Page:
Freedom of the press worldwide, 2013, full report from Reporters Without Borders
Digital Journalist's Legal Guide (Reporters Committee for Freedom of the Press). for anyone disseminating news online, from an independent blogger to a reporter for a major media outlet, as well as media lawyers.
First Amendment Handbook (Reporters Committee for Freedom of the Press)
Freedom House, among other things, publishes results of annual surveys ranking countries in terms of freedom and freedom of the press. Many excellent resources, including country rankings and maps.
U.S. government secrecy making historical research difficult (James McGrath Morris, Aljazeera America, 10-23-13). By redacting all documents, no matter how benign, the government is throwing its past down the memory hole....It will not be long before the government will include all of its historical past among its secrecy prerogatives."
Center sues in an effort to make Medicare Advantage files public (Fred Schulte, Center for Public Integrity, 5-27-14) Freedom of Information Act suit targets government oversight of health care program and HHS's failure to respond to requests for information.
HHS releases guidelines for handling media requests (AHCJ, updated 6-8-12)
Running into a brick wall with your FOIA request? Take it public (Kelly Hinchcliffe, Poynter, 5-4-16). A story about this story: Foiled by FOIL: How One City Agency Has Dragged Out a Request for Public Records for Nearly a Year ( Joaquin Sapien, Pro Publica, 4-21-16)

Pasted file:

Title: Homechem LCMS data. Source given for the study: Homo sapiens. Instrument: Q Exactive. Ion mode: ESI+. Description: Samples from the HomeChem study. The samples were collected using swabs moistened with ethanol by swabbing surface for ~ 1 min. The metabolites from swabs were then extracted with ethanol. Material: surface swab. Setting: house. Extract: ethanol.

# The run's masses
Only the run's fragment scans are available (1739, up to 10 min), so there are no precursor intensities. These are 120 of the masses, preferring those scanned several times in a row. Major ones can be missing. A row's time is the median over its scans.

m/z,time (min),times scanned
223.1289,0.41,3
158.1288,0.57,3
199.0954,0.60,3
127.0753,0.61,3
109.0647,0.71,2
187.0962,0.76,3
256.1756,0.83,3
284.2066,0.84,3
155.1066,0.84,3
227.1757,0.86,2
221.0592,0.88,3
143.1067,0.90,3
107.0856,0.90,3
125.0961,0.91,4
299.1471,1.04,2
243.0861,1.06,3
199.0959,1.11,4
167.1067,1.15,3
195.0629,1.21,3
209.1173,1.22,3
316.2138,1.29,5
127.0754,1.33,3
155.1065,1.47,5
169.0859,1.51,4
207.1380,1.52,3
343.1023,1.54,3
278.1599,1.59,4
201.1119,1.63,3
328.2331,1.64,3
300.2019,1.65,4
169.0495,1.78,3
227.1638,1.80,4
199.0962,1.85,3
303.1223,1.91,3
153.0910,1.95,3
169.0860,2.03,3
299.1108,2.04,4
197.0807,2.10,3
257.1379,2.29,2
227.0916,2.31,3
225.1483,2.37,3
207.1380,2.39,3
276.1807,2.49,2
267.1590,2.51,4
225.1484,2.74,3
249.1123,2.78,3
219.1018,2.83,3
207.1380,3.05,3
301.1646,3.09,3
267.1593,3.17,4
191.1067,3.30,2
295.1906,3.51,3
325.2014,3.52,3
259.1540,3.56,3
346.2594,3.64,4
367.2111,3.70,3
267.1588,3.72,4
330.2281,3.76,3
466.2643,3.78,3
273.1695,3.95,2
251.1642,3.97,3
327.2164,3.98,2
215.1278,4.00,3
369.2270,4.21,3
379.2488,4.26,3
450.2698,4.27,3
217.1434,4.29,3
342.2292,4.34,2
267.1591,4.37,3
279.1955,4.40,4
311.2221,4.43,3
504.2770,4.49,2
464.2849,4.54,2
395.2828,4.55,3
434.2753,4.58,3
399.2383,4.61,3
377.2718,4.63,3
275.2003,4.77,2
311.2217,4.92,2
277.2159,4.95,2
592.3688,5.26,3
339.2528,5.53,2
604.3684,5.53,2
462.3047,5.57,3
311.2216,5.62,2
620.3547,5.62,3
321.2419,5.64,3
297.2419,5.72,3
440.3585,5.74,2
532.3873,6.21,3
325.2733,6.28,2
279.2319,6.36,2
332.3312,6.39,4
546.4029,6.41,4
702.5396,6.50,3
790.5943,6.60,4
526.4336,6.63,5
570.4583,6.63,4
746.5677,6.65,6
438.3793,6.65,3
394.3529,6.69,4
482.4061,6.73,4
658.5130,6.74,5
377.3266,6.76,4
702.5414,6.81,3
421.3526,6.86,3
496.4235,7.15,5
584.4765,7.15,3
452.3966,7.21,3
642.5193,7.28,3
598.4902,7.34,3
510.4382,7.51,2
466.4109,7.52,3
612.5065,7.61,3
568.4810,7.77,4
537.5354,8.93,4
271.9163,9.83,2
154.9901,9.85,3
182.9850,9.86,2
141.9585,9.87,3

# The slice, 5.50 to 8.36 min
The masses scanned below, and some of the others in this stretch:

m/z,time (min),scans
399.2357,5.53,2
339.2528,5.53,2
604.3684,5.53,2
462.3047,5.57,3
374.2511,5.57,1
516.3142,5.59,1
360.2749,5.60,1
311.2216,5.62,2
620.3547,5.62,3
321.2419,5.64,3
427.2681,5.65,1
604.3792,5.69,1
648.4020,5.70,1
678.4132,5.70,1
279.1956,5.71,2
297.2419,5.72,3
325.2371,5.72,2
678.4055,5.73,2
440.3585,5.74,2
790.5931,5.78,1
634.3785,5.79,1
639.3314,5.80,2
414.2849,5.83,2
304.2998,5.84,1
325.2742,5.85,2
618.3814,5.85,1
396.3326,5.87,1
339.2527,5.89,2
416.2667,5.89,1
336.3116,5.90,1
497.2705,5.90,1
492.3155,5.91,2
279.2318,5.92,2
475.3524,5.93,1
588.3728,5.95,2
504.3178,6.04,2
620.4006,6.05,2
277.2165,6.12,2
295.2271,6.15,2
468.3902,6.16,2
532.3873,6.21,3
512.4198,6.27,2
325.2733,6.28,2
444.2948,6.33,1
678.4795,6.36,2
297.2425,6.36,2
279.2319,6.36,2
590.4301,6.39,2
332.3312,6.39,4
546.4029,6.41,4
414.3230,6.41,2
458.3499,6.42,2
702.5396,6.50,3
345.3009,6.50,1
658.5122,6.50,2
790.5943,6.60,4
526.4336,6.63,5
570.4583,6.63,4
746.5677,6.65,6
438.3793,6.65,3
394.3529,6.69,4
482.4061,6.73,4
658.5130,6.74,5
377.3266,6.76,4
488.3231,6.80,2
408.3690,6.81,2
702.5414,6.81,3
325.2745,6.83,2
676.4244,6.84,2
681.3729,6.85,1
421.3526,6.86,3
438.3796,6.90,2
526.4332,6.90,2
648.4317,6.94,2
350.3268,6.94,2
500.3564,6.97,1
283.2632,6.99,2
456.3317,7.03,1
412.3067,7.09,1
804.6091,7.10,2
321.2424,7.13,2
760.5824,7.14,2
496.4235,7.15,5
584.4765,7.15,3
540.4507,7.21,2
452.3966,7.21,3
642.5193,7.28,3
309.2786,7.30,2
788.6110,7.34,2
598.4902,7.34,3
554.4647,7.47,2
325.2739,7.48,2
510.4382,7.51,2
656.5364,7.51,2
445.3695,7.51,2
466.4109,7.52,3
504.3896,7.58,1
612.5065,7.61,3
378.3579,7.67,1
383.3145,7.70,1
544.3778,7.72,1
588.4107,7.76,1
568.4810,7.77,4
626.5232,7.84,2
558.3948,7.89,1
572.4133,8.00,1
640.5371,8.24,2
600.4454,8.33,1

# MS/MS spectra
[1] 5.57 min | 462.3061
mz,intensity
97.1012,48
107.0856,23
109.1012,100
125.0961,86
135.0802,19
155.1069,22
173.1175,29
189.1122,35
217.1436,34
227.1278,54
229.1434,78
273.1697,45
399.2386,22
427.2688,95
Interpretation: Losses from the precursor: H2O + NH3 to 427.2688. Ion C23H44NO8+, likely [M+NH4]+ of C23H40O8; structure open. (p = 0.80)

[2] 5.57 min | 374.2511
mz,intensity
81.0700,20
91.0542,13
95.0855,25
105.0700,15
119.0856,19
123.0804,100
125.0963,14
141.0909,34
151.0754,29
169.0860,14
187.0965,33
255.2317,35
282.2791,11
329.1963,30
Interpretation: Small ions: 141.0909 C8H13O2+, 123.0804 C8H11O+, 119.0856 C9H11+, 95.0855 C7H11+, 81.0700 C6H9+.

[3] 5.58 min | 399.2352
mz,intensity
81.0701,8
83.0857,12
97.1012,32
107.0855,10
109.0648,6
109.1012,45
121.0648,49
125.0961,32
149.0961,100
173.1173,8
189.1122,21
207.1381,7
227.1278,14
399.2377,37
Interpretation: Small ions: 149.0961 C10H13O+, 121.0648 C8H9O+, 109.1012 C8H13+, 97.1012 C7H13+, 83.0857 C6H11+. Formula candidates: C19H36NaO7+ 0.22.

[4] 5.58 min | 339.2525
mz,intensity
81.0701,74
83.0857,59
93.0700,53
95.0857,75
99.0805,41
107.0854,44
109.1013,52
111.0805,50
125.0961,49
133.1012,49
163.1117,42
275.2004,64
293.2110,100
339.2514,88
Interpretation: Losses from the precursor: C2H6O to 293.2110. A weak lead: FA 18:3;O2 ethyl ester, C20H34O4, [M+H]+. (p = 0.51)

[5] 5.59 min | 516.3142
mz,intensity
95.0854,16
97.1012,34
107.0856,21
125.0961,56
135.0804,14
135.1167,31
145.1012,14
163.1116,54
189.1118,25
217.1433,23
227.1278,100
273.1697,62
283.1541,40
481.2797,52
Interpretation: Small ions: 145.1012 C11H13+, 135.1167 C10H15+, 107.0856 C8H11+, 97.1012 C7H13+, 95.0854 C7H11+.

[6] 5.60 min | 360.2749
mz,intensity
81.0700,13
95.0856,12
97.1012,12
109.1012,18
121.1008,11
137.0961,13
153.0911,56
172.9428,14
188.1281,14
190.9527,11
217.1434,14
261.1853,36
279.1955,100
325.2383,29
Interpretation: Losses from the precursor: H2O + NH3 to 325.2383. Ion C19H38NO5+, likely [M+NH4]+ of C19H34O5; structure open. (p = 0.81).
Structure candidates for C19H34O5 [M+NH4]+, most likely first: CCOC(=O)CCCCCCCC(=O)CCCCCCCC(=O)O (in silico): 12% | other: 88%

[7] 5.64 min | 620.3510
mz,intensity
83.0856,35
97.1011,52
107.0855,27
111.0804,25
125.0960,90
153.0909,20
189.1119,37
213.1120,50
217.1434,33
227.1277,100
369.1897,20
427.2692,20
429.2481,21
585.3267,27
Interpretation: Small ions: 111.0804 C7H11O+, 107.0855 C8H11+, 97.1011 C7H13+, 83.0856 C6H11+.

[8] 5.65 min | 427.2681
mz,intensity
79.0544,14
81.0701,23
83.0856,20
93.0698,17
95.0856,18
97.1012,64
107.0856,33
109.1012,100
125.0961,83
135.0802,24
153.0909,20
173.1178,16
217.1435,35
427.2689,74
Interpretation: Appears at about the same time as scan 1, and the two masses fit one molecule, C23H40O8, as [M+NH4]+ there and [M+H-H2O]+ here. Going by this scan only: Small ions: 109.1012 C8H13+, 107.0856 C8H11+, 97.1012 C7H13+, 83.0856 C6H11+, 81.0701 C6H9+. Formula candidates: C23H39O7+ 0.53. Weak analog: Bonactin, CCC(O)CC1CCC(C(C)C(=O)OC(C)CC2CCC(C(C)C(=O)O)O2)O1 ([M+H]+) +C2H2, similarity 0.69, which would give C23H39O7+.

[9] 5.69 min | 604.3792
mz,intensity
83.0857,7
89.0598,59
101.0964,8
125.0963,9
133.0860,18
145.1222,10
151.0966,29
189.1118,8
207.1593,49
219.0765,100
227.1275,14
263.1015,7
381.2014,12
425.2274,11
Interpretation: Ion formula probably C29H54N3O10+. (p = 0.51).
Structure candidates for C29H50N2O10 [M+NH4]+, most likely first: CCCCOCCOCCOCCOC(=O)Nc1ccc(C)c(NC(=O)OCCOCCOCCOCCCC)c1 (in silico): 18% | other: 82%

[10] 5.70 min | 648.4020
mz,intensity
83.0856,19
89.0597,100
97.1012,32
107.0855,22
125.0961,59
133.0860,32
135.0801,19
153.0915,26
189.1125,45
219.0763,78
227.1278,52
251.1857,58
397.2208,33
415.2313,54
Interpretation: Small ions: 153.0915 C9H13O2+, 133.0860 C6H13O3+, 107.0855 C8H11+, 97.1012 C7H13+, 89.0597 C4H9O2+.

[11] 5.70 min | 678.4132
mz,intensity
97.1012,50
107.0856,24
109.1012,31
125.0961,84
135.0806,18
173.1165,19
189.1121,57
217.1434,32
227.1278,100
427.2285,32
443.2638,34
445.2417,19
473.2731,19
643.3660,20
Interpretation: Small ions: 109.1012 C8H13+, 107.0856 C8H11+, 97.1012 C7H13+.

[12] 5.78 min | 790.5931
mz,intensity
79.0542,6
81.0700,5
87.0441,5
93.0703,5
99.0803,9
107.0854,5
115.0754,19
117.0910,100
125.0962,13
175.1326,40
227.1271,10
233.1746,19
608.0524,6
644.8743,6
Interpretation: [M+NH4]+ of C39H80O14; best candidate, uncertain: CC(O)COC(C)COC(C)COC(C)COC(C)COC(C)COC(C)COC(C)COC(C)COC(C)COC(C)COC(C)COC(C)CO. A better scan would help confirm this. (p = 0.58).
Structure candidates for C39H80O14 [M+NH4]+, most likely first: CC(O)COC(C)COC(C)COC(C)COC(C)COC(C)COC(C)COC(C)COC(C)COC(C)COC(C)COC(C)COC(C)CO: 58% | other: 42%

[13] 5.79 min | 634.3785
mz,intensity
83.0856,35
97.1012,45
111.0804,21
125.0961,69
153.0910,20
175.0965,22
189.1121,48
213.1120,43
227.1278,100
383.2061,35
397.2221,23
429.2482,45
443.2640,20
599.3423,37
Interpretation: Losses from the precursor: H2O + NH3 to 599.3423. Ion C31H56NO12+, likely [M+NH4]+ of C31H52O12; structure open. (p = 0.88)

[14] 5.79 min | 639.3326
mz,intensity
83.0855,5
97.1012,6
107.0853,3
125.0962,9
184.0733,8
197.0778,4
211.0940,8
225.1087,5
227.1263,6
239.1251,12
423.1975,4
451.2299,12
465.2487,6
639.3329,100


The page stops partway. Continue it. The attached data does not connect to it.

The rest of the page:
Requesting data from public agencies: A primer (Kristen Hare, Poynter, 3-18-15)
• Freedom of information in UK: Open Secrets (Martin Rosenbaum's blog for BBC News)
National Freedom of Information Coalition (NFOIC), protecting your right to open government
Sunshine Laws (U.S. open meeting laws, often referred to as “sunshine laws,” requiring agency officials to hold certain meetings in public) "These laws do not necessarily ensure that members of the public will be allowed to address the agency, but they do guarantee that the public and the media can attend the meetings."
Sunshine Week. NPC, SPJ and the Education Writers Association presented two surveys on press office interference, which show that the problem is pervasive. Most reporters said they felt the public is not getting the information it needs because of the barriers.
Government Public Affairs Offices: More Hindrance Than Help? (C-Span records panel of journalists and former govt affairs officers talking about transparency and the role of government public affairs officers, 8-12-13)
Stonewalling by government PIOs is one problem reporters face; some are responding to it by writing about it.
Examples of interference with reporting (Kathryn Foxhall, 7-7-14)
Resources on obstruction of reporting by public affairs offices (Kathryn Foxhall, 7-7-14)